Private schools like the DPS or Gyan Niketan could face a one-time penalty of Rs 1 lakh and daily fine of Rs 10,000 for not complying with the Right to Education Act, 2009.
The education department diktat has come at a time when the schools are gearing up for the admission process of primary classes from the first week of January.
The Section 18(5) of the act stipulates that establishing or running schools without the certificate of recognition as mandated by the act would be considered an offence.
Ram Sharnagat Singh, joint director (primary education) and education department spokesperson, told The Telegraph on Thursday: “The department, through a letter (dated December 3) has issued a public notice stating that running any private school without recognition under the RTE Act, 2009, would be considered an offence from now on. Consequently, the offenders would be liable for a one-time penalty of maximum Rs 1 lakh and daily fine of Rs 10,000 as well. The director (primary education) has been appointed the competent authority for imposing penalty on the offenders.”
The Union government notified the Right of Children to Free and Compulsory Education (RTE) Act, 2009, commonly known as the Right to Education Act (RTE) on August 26, 2009, and it came into effect in the whole country except Jammu and Kashmir from April 1, 2010.
The state government had initially asked all private schools to get the mandatory certificate of recognition under the act by September 30, 2011, which was later extended to November 12 the same year.
“Two years have passed since the deadline but the rate of registration of private schools under the RTE has not been satisfactory. For instance, though the largest number of application (1649) for the certificate of recognition has been received from Patna district, only 67 have been granted it as the rest do not fulfil the norms and standards prescribed by the RTE Act. In all, 609 schools have been served notices for improving conditions for satisfying the criteria for recognition at the earliest,” said a senior official in the education department.
According to Section 19(2) of the act, a school established before the enactment of this act, can take a maximum period of three years from the date of commencement of the works to fulfil the norms and standards for being granted the certificate of recognition.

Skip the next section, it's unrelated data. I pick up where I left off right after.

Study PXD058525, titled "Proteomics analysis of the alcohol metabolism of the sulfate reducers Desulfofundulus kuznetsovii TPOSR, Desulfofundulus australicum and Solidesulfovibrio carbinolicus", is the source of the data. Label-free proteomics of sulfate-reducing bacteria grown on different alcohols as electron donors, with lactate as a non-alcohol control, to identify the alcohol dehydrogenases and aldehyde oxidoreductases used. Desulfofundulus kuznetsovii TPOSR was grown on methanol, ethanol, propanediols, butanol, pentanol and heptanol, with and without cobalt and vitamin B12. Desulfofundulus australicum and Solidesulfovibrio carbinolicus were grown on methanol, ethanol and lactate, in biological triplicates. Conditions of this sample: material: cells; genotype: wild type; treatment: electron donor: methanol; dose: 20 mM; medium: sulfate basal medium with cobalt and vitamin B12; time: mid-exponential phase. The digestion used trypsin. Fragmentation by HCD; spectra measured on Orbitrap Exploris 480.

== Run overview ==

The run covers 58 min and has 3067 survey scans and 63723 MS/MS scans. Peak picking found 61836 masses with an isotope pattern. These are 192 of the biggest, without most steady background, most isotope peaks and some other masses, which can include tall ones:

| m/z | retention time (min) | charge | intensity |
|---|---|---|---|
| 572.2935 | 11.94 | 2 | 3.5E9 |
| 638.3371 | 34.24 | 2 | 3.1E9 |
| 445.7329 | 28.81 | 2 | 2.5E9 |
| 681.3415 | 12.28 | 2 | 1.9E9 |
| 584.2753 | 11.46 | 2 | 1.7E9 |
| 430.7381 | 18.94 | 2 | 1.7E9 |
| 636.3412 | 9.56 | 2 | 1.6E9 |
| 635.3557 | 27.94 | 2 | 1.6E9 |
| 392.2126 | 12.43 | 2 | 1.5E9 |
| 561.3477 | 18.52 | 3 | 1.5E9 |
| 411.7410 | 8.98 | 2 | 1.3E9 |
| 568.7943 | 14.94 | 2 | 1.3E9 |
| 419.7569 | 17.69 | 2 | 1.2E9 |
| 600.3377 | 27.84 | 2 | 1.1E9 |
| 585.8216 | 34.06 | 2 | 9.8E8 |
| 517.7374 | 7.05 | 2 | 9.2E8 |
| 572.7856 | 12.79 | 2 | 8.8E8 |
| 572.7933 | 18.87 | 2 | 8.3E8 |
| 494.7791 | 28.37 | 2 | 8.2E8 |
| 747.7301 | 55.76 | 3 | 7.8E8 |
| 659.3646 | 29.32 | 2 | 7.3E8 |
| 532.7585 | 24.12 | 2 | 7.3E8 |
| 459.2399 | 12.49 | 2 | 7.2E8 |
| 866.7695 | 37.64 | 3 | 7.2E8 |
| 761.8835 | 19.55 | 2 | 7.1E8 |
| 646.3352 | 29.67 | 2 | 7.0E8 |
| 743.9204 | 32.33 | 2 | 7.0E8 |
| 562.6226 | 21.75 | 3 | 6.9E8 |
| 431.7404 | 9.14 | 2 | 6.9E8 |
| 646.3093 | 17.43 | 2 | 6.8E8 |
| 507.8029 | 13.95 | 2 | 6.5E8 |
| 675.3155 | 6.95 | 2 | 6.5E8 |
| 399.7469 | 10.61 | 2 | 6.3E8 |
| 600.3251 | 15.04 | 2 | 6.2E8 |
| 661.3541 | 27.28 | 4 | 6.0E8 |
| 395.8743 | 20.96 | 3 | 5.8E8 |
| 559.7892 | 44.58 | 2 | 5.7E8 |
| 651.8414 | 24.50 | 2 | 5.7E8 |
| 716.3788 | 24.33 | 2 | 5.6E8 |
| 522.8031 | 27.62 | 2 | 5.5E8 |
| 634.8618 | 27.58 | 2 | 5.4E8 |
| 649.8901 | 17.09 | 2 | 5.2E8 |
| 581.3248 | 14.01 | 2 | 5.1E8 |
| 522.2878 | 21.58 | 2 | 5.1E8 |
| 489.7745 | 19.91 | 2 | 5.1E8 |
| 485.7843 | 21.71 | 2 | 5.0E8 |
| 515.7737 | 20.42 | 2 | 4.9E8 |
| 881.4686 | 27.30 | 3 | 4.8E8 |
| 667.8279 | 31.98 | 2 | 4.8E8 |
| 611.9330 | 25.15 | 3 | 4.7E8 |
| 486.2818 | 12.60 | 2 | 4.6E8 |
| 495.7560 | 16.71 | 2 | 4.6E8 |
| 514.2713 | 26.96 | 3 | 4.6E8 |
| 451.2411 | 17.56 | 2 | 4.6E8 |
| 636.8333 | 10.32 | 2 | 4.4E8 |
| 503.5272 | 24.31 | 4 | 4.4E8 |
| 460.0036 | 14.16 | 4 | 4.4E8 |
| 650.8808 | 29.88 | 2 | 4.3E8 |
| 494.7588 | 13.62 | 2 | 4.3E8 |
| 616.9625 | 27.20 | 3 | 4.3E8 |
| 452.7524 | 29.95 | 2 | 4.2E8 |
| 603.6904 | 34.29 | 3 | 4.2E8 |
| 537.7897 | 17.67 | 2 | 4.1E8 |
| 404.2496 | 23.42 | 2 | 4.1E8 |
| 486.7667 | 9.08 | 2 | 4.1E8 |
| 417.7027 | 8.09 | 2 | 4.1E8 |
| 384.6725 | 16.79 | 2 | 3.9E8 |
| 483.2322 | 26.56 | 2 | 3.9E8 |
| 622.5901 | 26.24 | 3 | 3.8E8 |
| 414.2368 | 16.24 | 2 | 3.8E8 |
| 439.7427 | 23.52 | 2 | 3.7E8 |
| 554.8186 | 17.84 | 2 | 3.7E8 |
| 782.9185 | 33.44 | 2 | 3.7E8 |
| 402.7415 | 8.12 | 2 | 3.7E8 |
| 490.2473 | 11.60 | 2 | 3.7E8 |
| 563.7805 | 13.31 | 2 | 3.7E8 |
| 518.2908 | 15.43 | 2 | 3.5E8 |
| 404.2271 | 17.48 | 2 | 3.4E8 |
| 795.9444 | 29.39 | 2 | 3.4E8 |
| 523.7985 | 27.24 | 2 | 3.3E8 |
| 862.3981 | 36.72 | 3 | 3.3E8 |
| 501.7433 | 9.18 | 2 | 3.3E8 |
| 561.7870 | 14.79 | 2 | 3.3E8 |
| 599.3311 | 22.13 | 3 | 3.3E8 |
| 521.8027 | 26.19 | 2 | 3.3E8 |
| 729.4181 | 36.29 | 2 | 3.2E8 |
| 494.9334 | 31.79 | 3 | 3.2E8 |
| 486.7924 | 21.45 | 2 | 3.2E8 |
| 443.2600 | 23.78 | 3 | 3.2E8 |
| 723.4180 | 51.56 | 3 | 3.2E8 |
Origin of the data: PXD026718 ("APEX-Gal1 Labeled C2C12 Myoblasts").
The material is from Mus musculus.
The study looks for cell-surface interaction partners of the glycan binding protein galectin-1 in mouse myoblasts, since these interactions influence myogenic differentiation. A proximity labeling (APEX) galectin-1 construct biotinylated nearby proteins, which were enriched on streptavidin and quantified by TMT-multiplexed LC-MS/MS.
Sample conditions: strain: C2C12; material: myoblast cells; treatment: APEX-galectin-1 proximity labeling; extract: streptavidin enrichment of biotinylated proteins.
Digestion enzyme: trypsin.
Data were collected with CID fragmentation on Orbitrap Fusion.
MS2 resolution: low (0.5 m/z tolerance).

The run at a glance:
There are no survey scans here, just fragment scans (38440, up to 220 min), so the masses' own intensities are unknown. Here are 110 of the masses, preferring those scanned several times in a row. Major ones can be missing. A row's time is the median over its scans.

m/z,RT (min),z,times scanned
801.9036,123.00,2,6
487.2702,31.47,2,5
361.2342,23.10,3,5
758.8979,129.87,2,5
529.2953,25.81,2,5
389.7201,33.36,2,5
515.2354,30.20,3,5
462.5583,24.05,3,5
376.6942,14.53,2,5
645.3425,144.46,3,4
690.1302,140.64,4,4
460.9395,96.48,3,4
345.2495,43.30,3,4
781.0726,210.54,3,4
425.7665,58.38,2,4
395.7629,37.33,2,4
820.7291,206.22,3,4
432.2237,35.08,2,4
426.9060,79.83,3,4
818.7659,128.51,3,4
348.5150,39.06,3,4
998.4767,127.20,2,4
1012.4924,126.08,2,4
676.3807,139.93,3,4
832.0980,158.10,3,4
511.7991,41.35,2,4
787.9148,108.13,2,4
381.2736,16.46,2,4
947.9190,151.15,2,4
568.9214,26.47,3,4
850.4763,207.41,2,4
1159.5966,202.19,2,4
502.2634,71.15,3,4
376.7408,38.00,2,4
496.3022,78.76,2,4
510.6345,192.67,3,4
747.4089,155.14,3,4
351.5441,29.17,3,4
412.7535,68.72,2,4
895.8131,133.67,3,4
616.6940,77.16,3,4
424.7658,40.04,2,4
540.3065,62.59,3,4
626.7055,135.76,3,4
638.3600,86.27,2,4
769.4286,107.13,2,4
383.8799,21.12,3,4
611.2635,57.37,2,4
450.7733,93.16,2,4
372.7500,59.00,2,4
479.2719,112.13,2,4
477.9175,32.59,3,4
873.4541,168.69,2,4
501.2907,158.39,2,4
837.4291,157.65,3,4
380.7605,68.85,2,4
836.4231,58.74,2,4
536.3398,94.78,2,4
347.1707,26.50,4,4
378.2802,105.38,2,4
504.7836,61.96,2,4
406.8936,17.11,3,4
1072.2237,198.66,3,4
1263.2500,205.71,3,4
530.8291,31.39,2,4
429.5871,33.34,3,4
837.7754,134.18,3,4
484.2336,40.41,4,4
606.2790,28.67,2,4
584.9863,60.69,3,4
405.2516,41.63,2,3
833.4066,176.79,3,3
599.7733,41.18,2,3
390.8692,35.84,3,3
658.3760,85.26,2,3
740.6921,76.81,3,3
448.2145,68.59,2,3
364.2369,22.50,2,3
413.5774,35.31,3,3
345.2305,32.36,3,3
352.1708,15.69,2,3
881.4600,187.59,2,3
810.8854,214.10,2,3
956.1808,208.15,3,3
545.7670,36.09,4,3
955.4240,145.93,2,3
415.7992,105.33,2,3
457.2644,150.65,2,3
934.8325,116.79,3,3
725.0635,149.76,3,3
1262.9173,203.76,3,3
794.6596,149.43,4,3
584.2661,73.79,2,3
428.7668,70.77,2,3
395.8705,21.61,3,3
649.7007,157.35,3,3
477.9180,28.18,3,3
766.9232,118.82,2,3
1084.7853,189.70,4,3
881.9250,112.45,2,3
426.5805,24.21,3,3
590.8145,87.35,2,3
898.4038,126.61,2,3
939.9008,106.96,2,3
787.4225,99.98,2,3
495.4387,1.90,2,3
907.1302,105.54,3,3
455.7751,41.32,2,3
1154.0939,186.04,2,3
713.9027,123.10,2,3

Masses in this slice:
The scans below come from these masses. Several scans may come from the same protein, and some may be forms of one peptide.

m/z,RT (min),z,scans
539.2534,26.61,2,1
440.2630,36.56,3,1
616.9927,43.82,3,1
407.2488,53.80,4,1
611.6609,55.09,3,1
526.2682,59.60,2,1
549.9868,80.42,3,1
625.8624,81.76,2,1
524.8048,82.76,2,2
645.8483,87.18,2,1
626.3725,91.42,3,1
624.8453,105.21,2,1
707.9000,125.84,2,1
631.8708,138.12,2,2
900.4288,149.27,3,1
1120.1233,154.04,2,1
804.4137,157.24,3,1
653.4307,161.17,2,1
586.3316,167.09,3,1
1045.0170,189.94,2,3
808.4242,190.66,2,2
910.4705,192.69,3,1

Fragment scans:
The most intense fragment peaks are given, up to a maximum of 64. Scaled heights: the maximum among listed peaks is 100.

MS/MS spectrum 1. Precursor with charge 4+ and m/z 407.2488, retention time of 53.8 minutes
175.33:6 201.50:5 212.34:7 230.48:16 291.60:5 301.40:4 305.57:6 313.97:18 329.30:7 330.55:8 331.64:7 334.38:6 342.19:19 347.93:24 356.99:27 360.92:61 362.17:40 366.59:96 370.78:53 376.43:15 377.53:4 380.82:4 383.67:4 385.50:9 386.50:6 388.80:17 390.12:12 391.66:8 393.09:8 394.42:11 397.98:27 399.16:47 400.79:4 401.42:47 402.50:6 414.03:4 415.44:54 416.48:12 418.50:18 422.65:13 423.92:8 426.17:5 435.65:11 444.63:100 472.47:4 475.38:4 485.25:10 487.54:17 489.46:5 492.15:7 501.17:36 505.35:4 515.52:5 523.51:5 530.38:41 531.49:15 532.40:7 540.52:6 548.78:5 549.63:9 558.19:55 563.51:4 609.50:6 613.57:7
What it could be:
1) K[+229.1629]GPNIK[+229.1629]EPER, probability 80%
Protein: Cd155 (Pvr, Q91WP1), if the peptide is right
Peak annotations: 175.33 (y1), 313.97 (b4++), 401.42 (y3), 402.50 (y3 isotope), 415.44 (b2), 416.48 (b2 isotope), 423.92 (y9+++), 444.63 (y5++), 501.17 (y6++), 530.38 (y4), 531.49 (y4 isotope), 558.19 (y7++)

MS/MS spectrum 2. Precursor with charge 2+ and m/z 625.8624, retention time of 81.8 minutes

Sources in the education department claimed that the tendency of taking steps for meeting the criteria for certificate of recognition is more in the smaller schools compared to the well-established ones.
“The Patna district education officers has served several notices to around 25 well-known schools, including DPS, Krishna Niketan and Gyan Niketan among others, for taking necessary steps for meeting the criteria for the certificate of recognition but no response has been received from them yet,” said Singh.
The Private School Association has denied the claim of schools having been sent any notices for getting recognised under the RTE Act.
“We condemn the education department order. The education minister (P.K. Shahi), in a meet of our association at Bharatiya Nritya Kala Mandir in Patna on February 12, 2012, had said all schools would be given the recognition under the act and no fine would be imposed on any school. I also agree that the minister had asked the schools to improve their infrastructure at the earliest. However, it is extremely ironic that officers in his own department have made a mockery of his promises,” said Shamael Ahmed, the president of the Private Schools and Children Welfare Association, Patna.
Some private schools, which are facing charges of running the institution without a certificate of recognition, have claimed that the laxity has been on the part of education department. “We received a form from the education department for applying for the certificate, which we had duly filled in and submitted back to the department last year. However, we neither received any reply from the department nor have we been granted the certificate,” said S.M. Jha, media-in-charge, Gyan Niketan.
Christian minority and unaided schools have been kept out of the purview of the RTE Act according to an order passed by the Supreme Court on April 11, 2013.